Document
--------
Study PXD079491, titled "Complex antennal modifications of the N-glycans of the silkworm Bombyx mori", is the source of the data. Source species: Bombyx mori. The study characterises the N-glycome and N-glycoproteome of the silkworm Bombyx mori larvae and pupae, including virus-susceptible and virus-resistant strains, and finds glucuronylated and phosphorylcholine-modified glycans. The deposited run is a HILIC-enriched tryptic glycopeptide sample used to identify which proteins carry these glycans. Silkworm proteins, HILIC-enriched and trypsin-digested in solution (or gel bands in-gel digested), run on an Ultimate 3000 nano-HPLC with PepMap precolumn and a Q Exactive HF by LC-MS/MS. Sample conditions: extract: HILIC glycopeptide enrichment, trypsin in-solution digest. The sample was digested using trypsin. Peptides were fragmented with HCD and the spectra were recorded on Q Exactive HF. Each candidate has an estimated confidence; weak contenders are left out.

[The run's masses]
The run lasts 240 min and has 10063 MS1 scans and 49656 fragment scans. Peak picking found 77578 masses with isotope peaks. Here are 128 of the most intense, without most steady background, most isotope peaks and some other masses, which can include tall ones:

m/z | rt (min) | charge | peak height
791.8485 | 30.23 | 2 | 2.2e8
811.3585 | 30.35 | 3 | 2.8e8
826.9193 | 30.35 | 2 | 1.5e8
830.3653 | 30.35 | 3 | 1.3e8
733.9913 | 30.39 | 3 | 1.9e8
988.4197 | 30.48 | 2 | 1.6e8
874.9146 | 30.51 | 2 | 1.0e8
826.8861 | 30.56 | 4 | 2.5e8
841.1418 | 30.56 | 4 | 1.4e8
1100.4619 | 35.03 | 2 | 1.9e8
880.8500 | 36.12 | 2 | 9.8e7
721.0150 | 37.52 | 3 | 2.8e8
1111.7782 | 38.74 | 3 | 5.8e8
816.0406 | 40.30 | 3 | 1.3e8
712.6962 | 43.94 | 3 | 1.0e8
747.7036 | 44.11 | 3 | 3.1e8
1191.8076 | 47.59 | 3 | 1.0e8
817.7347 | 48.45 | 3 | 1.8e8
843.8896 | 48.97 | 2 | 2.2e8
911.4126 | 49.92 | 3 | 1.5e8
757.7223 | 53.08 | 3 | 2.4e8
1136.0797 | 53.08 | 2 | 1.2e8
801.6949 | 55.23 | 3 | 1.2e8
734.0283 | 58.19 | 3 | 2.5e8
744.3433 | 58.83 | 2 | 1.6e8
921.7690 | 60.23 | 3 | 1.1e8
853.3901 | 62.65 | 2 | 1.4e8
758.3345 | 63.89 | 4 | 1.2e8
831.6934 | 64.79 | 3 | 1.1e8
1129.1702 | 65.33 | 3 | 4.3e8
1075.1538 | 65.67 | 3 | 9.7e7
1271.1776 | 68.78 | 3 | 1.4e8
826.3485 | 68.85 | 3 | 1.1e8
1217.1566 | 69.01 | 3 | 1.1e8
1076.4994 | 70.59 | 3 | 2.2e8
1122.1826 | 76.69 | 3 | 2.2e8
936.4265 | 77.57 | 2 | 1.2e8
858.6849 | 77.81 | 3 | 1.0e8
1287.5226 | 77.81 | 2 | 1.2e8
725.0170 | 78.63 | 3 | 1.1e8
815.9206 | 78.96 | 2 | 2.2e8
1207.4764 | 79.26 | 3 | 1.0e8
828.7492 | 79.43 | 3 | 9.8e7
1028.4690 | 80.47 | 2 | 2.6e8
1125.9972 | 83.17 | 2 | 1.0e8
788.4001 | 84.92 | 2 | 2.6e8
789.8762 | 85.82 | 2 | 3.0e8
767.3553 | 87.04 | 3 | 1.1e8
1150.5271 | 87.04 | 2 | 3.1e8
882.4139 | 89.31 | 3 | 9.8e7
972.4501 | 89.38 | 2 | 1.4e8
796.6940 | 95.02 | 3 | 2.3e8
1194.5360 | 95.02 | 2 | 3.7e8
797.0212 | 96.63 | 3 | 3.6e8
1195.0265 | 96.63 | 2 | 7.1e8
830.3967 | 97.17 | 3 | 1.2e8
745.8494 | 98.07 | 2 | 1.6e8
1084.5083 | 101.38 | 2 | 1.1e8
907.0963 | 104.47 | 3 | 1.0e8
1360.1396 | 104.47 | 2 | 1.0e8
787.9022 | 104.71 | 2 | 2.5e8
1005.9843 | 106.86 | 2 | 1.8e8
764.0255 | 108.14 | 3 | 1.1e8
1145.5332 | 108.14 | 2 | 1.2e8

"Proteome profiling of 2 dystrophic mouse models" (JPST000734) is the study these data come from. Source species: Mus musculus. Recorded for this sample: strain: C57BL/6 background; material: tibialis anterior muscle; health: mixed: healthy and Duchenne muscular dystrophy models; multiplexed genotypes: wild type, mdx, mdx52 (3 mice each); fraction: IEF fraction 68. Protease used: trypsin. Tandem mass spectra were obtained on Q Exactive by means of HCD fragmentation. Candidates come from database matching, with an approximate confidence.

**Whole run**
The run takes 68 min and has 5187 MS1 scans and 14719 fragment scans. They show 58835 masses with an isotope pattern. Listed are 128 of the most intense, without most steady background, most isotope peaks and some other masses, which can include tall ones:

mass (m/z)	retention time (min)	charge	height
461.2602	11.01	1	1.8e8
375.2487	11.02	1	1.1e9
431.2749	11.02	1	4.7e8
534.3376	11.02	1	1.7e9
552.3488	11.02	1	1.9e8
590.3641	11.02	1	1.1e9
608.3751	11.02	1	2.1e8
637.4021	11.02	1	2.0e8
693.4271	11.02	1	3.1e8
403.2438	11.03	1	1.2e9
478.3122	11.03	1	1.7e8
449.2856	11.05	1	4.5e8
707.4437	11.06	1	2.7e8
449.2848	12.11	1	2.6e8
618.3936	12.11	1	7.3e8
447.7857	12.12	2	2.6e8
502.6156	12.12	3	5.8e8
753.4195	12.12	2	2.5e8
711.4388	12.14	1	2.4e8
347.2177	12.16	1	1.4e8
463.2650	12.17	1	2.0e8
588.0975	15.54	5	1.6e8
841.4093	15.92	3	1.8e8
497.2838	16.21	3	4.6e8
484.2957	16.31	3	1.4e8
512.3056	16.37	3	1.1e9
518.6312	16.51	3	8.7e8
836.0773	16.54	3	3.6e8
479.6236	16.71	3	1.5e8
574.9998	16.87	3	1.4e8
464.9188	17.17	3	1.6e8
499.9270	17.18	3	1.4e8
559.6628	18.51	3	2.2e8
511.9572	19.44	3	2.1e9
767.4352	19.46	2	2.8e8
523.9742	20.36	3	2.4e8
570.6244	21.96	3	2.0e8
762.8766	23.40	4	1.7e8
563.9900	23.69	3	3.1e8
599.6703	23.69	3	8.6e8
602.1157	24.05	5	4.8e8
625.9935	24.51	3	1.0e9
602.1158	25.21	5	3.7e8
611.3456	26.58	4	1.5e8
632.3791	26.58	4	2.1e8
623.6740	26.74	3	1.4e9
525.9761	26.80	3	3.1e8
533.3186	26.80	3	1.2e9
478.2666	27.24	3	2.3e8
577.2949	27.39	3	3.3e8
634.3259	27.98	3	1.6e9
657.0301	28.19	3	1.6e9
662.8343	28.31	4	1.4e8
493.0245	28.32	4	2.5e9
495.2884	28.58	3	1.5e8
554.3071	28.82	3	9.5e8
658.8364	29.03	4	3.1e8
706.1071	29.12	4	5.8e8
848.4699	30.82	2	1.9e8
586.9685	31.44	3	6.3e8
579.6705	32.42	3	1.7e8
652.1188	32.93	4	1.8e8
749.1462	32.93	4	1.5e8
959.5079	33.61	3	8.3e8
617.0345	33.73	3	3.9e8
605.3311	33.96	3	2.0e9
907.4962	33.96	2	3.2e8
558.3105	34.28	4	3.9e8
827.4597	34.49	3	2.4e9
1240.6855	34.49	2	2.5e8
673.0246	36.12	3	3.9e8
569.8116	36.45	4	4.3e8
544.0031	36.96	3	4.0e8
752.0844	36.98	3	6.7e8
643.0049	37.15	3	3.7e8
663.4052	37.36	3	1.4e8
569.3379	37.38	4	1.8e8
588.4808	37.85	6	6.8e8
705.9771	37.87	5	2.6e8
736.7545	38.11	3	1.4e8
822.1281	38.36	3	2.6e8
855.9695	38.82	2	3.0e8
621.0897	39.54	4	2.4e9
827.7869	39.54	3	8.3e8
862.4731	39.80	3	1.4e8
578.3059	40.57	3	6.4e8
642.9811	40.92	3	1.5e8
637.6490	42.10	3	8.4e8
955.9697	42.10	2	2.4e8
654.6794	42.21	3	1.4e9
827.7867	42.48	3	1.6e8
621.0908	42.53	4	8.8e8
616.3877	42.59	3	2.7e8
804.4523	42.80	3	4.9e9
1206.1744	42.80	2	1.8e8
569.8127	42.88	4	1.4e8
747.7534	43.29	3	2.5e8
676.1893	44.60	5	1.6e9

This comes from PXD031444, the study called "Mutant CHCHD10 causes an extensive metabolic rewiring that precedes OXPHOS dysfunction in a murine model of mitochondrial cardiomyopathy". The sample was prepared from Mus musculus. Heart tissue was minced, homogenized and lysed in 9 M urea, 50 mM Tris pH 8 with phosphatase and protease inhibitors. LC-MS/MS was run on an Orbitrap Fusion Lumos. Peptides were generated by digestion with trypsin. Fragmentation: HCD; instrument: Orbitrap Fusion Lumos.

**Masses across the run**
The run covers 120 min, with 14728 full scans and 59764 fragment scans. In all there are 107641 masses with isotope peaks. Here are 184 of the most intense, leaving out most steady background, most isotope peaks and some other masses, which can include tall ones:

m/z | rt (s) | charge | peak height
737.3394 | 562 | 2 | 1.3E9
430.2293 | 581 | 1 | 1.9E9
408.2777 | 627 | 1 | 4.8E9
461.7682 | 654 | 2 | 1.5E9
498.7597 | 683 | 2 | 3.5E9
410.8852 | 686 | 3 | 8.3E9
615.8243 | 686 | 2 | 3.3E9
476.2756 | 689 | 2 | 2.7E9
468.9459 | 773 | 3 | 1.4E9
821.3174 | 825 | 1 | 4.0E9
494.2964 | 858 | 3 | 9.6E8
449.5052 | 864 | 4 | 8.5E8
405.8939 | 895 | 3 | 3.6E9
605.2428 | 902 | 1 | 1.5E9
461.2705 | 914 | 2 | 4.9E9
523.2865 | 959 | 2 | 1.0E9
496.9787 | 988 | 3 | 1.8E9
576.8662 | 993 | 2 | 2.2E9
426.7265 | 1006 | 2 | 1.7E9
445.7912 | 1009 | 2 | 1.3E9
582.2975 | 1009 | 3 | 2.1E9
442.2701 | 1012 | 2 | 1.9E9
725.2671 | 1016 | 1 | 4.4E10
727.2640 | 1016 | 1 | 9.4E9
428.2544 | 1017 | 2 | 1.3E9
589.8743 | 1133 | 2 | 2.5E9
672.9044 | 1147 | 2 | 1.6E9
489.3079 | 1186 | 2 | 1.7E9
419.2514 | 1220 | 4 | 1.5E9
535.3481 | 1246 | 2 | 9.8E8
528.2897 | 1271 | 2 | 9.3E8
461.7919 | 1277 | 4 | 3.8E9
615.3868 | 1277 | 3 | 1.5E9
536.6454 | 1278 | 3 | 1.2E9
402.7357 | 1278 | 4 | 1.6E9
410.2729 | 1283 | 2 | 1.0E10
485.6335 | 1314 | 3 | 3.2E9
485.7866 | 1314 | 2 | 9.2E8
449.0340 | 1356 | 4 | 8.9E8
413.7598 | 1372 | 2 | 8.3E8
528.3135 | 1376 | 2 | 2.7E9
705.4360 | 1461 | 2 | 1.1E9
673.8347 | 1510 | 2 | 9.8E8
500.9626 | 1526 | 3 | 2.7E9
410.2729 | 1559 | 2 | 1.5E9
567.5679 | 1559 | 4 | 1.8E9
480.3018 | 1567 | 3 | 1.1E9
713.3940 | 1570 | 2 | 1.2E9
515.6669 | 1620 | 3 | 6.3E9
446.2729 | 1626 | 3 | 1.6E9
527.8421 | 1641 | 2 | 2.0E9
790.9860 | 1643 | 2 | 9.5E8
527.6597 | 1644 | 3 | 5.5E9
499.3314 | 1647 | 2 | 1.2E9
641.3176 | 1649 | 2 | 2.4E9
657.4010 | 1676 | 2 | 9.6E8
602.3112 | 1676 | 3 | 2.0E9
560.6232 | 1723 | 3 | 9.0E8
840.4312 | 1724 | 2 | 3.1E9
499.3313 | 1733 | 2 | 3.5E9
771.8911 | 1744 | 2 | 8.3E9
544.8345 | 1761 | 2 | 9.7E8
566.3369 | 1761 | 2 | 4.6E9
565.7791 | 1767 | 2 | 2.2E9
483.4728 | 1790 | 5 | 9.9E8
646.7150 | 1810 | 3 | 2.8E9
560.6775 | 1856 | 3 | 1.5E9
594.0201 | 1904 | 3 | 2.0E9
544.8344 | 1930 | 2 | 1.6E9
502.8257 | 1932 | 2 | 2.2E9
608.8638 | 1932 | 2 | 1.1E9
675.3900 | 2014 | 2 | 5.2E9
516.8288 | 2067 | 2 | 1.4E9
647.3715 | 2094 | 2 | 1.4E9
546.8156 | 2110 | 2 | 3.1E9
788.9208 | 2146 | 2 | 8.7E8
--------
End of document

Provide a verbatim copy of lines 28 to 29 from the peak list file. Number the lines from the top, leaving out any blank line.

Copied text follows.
734.0283 | 58.19 | 3 | 2.5e8
744.3433 | 58.83 | 2 | 1.6e8